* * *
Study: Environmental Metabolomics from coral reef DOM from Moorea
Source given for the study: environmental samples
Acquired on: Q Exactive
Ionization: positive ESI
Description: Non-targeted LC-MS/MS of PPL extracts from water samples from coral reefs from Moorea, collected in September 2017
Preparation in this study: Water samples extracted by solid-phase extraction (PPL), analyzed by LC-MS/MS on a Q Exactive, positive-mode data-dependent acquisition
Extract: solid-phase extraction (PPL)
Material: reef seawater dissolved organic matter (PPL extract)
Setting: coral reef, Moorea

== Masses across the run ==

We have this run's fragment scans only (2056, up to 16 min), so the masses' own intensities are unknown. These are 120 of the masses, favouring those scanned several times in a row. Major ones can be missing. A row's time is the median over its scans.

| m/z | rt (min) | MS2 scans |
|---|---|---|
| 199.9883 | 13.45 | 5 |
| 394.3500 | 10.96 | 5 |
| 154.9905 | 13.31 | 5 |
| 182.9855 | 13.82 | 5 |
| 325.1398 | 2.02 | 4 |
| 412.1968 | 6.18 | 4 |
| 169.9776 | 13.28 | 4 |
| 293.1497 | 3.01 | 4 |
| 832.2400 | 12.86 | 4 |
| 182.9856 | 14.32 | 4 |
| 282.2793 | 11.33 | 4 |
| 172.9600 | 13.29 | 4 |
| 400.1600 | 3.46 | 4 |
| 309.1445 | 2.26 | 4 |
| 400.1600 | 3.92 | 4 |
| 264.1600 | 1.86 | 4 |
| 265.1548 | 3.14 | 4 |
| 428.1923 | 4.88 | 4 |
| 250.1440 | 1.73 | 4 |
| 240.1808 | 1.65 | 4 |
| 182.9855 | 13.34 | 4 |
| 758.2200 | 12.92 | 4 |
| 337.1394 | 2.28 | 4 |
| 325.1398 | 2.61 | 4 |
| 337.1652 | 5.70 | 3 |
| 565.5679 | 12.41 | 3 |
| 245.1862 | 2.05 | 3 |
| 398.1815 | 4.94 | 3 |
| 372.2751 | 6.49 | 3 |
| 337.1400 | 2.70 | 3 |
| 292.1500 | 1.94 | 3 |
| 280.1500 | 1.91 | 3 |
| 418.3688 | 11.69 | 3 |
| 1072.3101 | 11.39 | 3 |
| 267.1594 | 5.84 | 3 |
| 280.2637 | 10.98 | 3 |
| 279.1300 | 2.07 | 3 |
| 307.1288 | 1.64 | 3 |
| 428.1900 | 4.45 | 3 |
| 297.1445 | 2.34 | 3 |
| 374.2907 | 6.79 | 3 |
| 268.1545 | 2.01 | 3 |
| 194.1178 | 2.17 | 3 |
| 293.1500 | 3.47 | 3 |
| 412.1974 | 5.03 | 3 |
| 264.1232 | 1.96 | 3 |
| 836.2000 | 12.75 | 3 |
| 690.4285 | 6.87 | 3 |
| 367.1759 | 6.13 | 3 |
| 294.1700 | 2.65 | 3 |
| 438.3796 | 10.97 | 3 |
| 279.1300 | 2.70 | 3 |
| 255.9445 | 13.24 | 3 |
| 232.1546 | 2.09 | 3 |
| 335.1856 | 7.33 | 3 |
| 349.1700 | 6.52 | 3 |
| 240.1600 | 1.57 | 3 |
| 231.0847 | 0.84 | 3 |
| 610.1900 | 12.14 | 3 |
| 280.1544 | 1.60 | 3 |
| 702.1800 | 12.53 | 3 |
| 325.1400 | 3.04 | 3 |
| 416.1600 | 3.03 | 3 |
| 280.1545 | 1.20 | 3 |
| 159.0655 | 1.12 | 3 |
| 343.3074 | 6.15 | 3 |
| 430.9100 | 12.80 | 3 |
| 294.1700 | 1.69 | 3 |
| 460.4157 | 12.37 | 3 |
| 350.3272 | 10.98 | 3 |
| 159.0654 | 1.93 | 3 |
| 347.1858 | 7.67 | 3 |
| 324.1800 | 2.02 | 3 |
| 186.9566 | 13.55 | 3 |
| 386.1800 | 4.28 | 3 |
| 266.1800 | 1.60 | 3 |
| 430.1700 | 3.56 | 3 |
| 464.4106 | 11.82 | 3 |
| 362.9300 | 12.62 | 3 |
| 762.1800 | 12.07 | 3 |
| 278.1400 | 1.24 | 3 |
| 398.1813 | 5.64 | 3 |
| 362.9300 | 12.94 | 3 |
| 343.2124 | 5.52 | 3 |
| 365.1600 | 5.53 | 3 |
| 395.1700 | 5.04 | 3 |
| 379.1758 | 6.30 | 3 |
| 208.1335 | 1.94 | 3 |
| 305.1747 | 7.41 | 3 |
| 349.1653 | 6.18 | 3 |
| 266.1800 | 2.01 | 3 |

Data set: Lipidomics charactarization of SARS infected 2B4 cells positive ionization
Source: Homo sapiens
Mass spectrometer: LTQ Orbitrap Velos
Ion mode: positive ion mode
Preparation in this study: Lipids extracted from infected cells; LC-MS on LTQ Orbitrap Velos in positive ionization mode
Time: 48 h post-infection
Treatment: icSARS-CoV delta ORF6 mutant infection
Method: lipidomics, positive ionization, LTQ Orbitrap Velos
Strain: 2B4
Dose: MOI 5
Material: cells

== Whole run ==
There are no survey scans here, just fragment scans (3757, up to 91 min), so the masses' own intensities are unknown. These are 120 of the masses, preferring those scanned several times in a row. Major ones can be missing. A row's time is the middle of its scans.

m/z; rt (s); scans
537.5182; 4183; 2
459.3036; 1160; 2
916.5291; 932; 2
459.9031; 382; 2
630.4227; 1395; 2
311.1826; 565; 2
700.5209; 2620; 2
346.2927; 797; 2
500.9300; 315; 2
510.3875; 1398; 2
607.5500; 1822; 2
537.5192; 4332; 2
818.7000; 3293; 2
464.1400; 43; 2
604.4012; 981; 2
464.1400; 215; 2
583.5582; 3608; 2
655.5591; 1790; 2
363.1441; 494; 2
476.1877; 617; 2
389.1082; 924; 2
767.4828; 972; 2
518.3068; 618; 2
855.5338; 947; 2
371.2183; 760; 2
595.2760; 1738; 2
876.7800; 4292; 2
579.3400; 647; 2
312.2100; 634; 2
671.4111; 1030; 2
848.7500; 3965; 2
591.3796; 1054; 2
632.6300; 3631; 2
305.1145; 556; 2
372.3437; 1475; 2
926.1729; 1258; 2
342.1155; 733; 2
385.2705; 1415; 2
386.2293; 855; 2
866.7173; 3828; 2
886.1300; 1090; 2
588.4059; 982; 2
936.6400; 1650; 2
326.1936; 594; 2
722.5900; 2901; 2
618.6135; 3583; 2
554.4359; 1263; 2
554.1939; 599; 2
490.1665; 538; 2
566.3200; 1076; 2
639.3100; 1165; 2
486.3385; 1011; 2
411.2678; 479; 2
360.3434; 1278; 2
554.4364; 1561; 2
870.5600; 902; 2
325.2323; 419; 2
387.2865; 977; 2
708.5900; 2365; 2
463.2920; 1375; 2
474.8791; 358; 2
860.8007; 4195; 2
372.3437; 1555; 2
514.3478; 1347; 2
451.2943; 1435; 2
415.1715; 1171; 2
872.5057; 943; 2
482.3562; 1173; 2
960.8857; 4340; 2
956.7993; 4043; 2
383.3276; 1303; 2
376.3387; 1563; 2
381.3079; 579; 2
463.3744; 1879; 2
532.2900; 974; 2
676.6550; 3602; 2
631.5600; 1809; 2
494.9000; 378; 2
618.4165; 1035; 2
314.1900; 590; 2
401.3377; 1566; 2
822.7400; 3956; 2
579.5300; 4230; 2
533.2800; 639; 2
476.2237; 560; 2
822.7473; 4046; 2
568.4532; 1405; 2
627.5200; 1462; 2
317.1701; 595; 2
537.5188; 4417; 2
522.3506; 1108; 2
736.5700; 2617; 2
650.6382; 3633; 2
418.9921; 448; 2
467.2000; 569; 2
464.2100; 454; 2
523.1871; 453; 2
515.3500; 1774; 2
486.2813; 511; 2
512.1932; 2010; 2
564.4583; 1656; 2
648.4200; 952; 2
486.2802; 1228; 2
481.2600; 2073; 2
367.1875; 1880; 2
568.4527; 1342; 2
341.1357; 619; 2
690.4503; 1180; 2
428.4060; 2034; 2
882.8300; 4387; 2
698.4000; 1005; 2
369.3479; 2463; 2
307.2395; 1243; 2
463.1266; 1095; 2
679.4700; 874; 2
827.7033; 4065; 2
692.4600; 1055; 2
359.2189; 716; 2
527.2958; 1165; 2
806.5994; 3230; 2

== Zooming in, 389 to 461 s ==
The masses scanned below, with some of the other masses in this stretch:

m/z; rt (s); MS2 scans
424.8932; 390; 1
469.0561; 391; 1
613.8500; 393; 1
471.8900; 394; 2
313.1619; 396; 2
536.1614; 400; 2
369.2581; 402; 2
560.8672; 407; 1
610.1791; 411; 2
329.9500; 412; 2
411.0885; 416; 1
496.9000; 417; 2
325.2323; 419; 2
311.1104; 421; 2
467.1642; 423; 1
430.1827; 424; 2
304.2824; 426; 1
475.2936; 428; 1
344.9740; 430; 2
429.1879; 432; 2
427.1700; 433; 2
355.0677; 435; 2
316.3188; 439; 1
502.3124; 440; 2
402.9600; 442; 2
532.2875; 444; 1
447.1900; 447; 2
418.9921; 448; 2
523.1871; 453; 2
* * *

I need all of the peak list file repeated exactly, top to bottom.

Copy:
Study: Environmental Metabolomics from coral reef DOM from Moorea
Source given for the study: environmental samples
Acquired on: Q Exactive
Ionization: positive ESI
Description: Non-targeted LC-MS/MS of PPL extracts from water samples from coral reefs from Moorea, collected in September 2017
Preparation in this study: Water samples extracted by solid-phase extraction (PPL), analyzed by LC-MS/MS on a Q Exactive, positive-mode data-dependent acquisition
Extract: solid-phase extraction (PPL)
Material: reef seawater dissolved organic matter (PPL extract)
Setting: coral reef, Moorea

== Masses across the run ==

We have this run's fragment scans only (2056, up to 16 min), so the masses' own intensities are unknown. These are 120 of the masses, favouring those scanned several times in a row. Major ones can be missing. A row's time is the median over its scans.

| m/z | rt (min) | MS2 scans |
|---|---|---|
| 199.9883 | 13.45 | 5 |
| 394.3500 | 10.96 | 5 |
| 154.9905 | 13.31 | 5 |
| 182.9855 | 13.82 | 5 |
| 325.1398 | 2.02 | 4 |
| 412.1968 | 6.18 | 4 |
| 169.9776 | 13.28 | 4 |
| 293.1497 | 3.01 | 4 |
| 832.2400 | 12.86 | 4 |
| 182.9856 | 14.32 | 4 |
| 282.2793 | 11.33 | 4 |
| 172.9600 | 13.29 | 4 |
| 400.1600 | 3.46 | 4 |
| 309.1445 | 2.26 | 4 |
| 400.1600 | 3.92 | 4 |
| 264.1600 | 1.86 | 4 |
| 265.1548 | 3.14 | 4 |
| 428.1923 | 4.88 | 4 |
| 250.1440 | 1.73 | 4 |
| 240.1808 | 1.65 | 4 |
| 182.9855 | 13.34 | 4 |
| 758.2200 | 12.92 | 4 |
| 337.1394 | 2.28 | 4 |
| 325.1398 | 2.61 | 4 |
| 337.1652 | 5.70 | 3 |
| 565.5679 | 12.41 | 3 |
| 245.1862 | 2.05 | 3 |
| 398.1815 | 4.94 | 3 |
| 372.2751 | 6.49 | 3 |
| 337.1400 | 2.70 | 3 |
| 292.1500 | 1.94 | 3 |
| 280.1500 | 1.91 | 3 |
| 418.3688 | 11.69 | 3 |
| 1072.3101 | 11.39 | 3 |
| 267.1594 | 5.84 | 3 |
| 280.2637 | 10.98 | 3 |
| 279.1300 | 2.07 | 3 |
| 307.1288 | 1.64 | 3 |
| 428.1900 | 4.45 | 3 |
| 297.1445 | 2.34 | 3 |
| 374.2907 | 6.79 | 3 |
| 268.1545 | 2.01 | 3 |
| 194.1178 | 2.17 | 3 |
| 293.1500 | 3.47 | 3 |
| 412.1974 | 5.03 | 3 |
| 264.1232 | 1.96 | 3 |
| 836.2000 | 12.75 | 3 |
| 690.4285 | 6.87 | 3 |
| 367.1759 | 6.13 | 3 |
| 294.1700 | 2.65 | 3 |
| 438.3796 | 10.97 | 3 |
| 279.1300 | 2.70 | 3 |
| 255.9445 | 13.24 | 3 |
| 232.1546 | 2.09 | 3 |
| 335.1856 | 7.33 | 3 |
| 349.1700 | 6.52 | 3 |
| 240.1600 | 1.57 | 3 |
| 231.0847 | 0.84 | 3 |
| 610.1900 | 12.14 | 3 |
| 280.1544 | 1.60 | 3 |
| 702.1800 | 12.53 | 3 |
| 325.1400 | 3.04 | 3 |
| 416.1600 | 3.03 | 3 |
| 280.1545 | 1.20 | 3 |
| 159.0655 | 1.12 | 3 |
| 343.3074 | 6.15 | 3 |
| 430.9100 | 12.80 | 3 |
| 294.1700 | 1.69 | 3 |
| 460.4157 | 12.37 | 3 |
| 350.3272 | 10.98 | 3 |
| 159.0654 | 1.93 | 3 |
| 347.1858 | 7.67 | 3 |
| 324.1800 | 2.02 | 3 |
| 186.9566 | 13.55 | 3 |
| 386.1800 | 4.28 | 3 |
| 266.1800 | 1.60 | 3 |
| 430.1700 | 3.56 | 3 |
| 464.4106 | 11.82 | 3 |
| 362.9300 | 12.62 | 3 |
| 762.1800 | 12.07 | 3 |
| 278.1400 | 1.24 | 3 |
| 398.1813 | 5.64 | 3 |
| 362.9300 | 12.94 | 3 |
| 343.2124 | 5.52 | 3 |
| 365.1600 | 5.53 | 3 |
| 395.1700 | 5.04 | 3 |
| 379.1758 | 6.30 | 3 |
| 208.1335 | 1.94 | 3 |
| 305.1747 | 7.41 | 3 |
| 349.1653 | 6.18 | 3 |
| 266.1800 | 2.01 | 3 |

Data set: Lipidomics charactarization of SARS infected 2B4 cells positive ionization
Source: Homo sapiens
Mass spectrometer: LTQ Orbitrap Velos
Ion mode: positive ion mode
Preparation in this study: Lipids extracted from infected cells; LC-MS on LTQ Orbitrap Velos in positive ionization mode
Time: 48 h post-infection
Treatment: icSARS-CoV delta ORF6 mutant infection
Method: lipidomics, positive ionization, LTQ Orbitrap Velos
Strain: 2B4
Dose: MOI 5
Material: cells

== Whole run ==
There are no survey scans here, just fragment scans (3757, up to 91 min), so the masses' own intensities are unknown. These are 120 of the masses, preferring those scanned several times in a row. Major ones can be missing. A row's time is the middle of its scans.

m/z; rt (s); scans
537.5182; 4183; 2
459.3036; 1160; 2
916.5291; 932; 2
459.9031; 382; 2
630.4227; 1395; 2
311.1826; 565; 2
700.5209; 2620; 2
346.2927; 797; 2
500.9300; 315; 2
510.3875; 1398; 2
607.5500; 1822; 2
537.5192; 4332; 2
818.7000; 3293; 2
464.1400; 43; 2
604.4012; 981; 2
464.1400; 215; 2
583.5582; 3608; 2
655.5591; 1790; 2
363.1441; 494; 2
476.1877; 617; 2
389.1082; 924; 2
767.4828; 972; 2
518.3068; 618; 2
855.5338; 947; 2
371.2183; 760; 2
595.2760; 1738; 2
876.7800; 4292; 2
579.3400; 647; 2
312.2100; 634; 2
671.4111; 1030; 2
848.7500; 3965; 2
591.3796; 1054; 2
632.6300; 3631; 2
305.1145; 556; 2
372.3437; 1475; 2
926.1729; 1258; 2
342.1155; 733; 2
385.2705; 1415; 2
386.2293; 855; 2
866.7173; 3828; 2
886.1300; 1090; 2
588.4059; 982; 2
936.6400; 1650; 2
326.1936; 594; 2
722.5900; 2901; 2
618.6135; 3583; 2
554.4359; 1263; 2
554.1939; 599; 2
490.1665; 538; 2
566.3200; 1076; 2
639.3100; 1165; 2
486.3385; 1011; 2
411.2678; 479; 2
360.3434; 1278; 2
554.4364; 1561; 2
870.5600; 902; 2
325.2323; 419; 2
387.2865; 977; 2
708.5900; 2365; 2
463.2920; 1375; 2
474.8791; 358; 2
860.8007; 4195; 2
372.3437; 1555; 2
514.3478; 1347; 2
451.2943; 1435; 2
415.1715; 1171; 2
872.5057; 943; 2
482.3562; 1173; 2
960.8857; 4340; 2
956.7993; 4043; 2
383.3276; 1303; 2
376.3387; 1563; 2
381.3079; 579; 2
463.3744; 1879; 2
532.2900; 974; 2
676.6550; 3602; 2
631.5600; 1809; 2
494.9000; 378; 2
618.4165; 1035; 2
314.1900; 590; 2
401.3377; 1566; 2
822.7400; 3956; 2
579.5300; 4230; 2
533.2800; 639; 2
476.2237; 560; 2
822.7473; 4046; 2
568.4532; 1405; 2
627.5200; 1462; 2
317.1701; 595; 2
537.5188; 4417; 2
522.3506; 1108; 2
736.5700; 2617; 2
650.6382; 3633; 2
418.9921; 448; 2
467.2000; 569; 2
464.2100; 454; 2
523.1871; 453; 2
515.3500; 1774; 2
486.2813; 511; 2
512.1932; 2010; 2
564.4583; 1656; 2
648.4200; 952; 2
486.2802; 1228; 2
481.2600; 2073; 2
367.1875; 1880; 2
568.4527; 1342; 2
341.1357; 619; 2
690.4503; 1180; 2
428.4060; 2034; 2
882.8300; 4387; 2
698.4000; 1005; 2
369.3479; 2463; 2
307.2395; 1243; 2
463.1266; 1095; 2
679.4700; 874; 2
827.7033; 4065; 2
692.4600; 1055; 2
359.2189; 716; 2
527.2958; 1165; 2
806.5994; 3230; 2

== Zooming in, 389 to 461 s ==
The masses scanned below, with some of the other masses in this stretch:

m/z; rt (s); MS2 scans
424.8932; 390; 1
469.0561; 391; 1
613.8500; 393; 1
471.8900; 394; 2
313.1619; 396; 2
536.1614; 400; 2
369.2581; 402; 2
560.8672; 407; 1
610.1791; 411; 2
329.9500; 412; 2
411.0885; 416; 1
496.9000; 417; 2
325.2323; 419; 2
311.1104; 421; 2
467.1642; 423; 1
430.1827; 424; 2
304.2824; 426; 1
475.2936; 428; 1
344.9740; 430; 2
429.1879; 432; 2
427.1700; 433; 2
355.0677; 435; 2
316.3188; 439; 1
502.3124; 440; 2
402.9600; 442; 2
532.2875; 444; 1
447.1900; 447; 2
418.9921; 448; 2
523.1871; 453; 2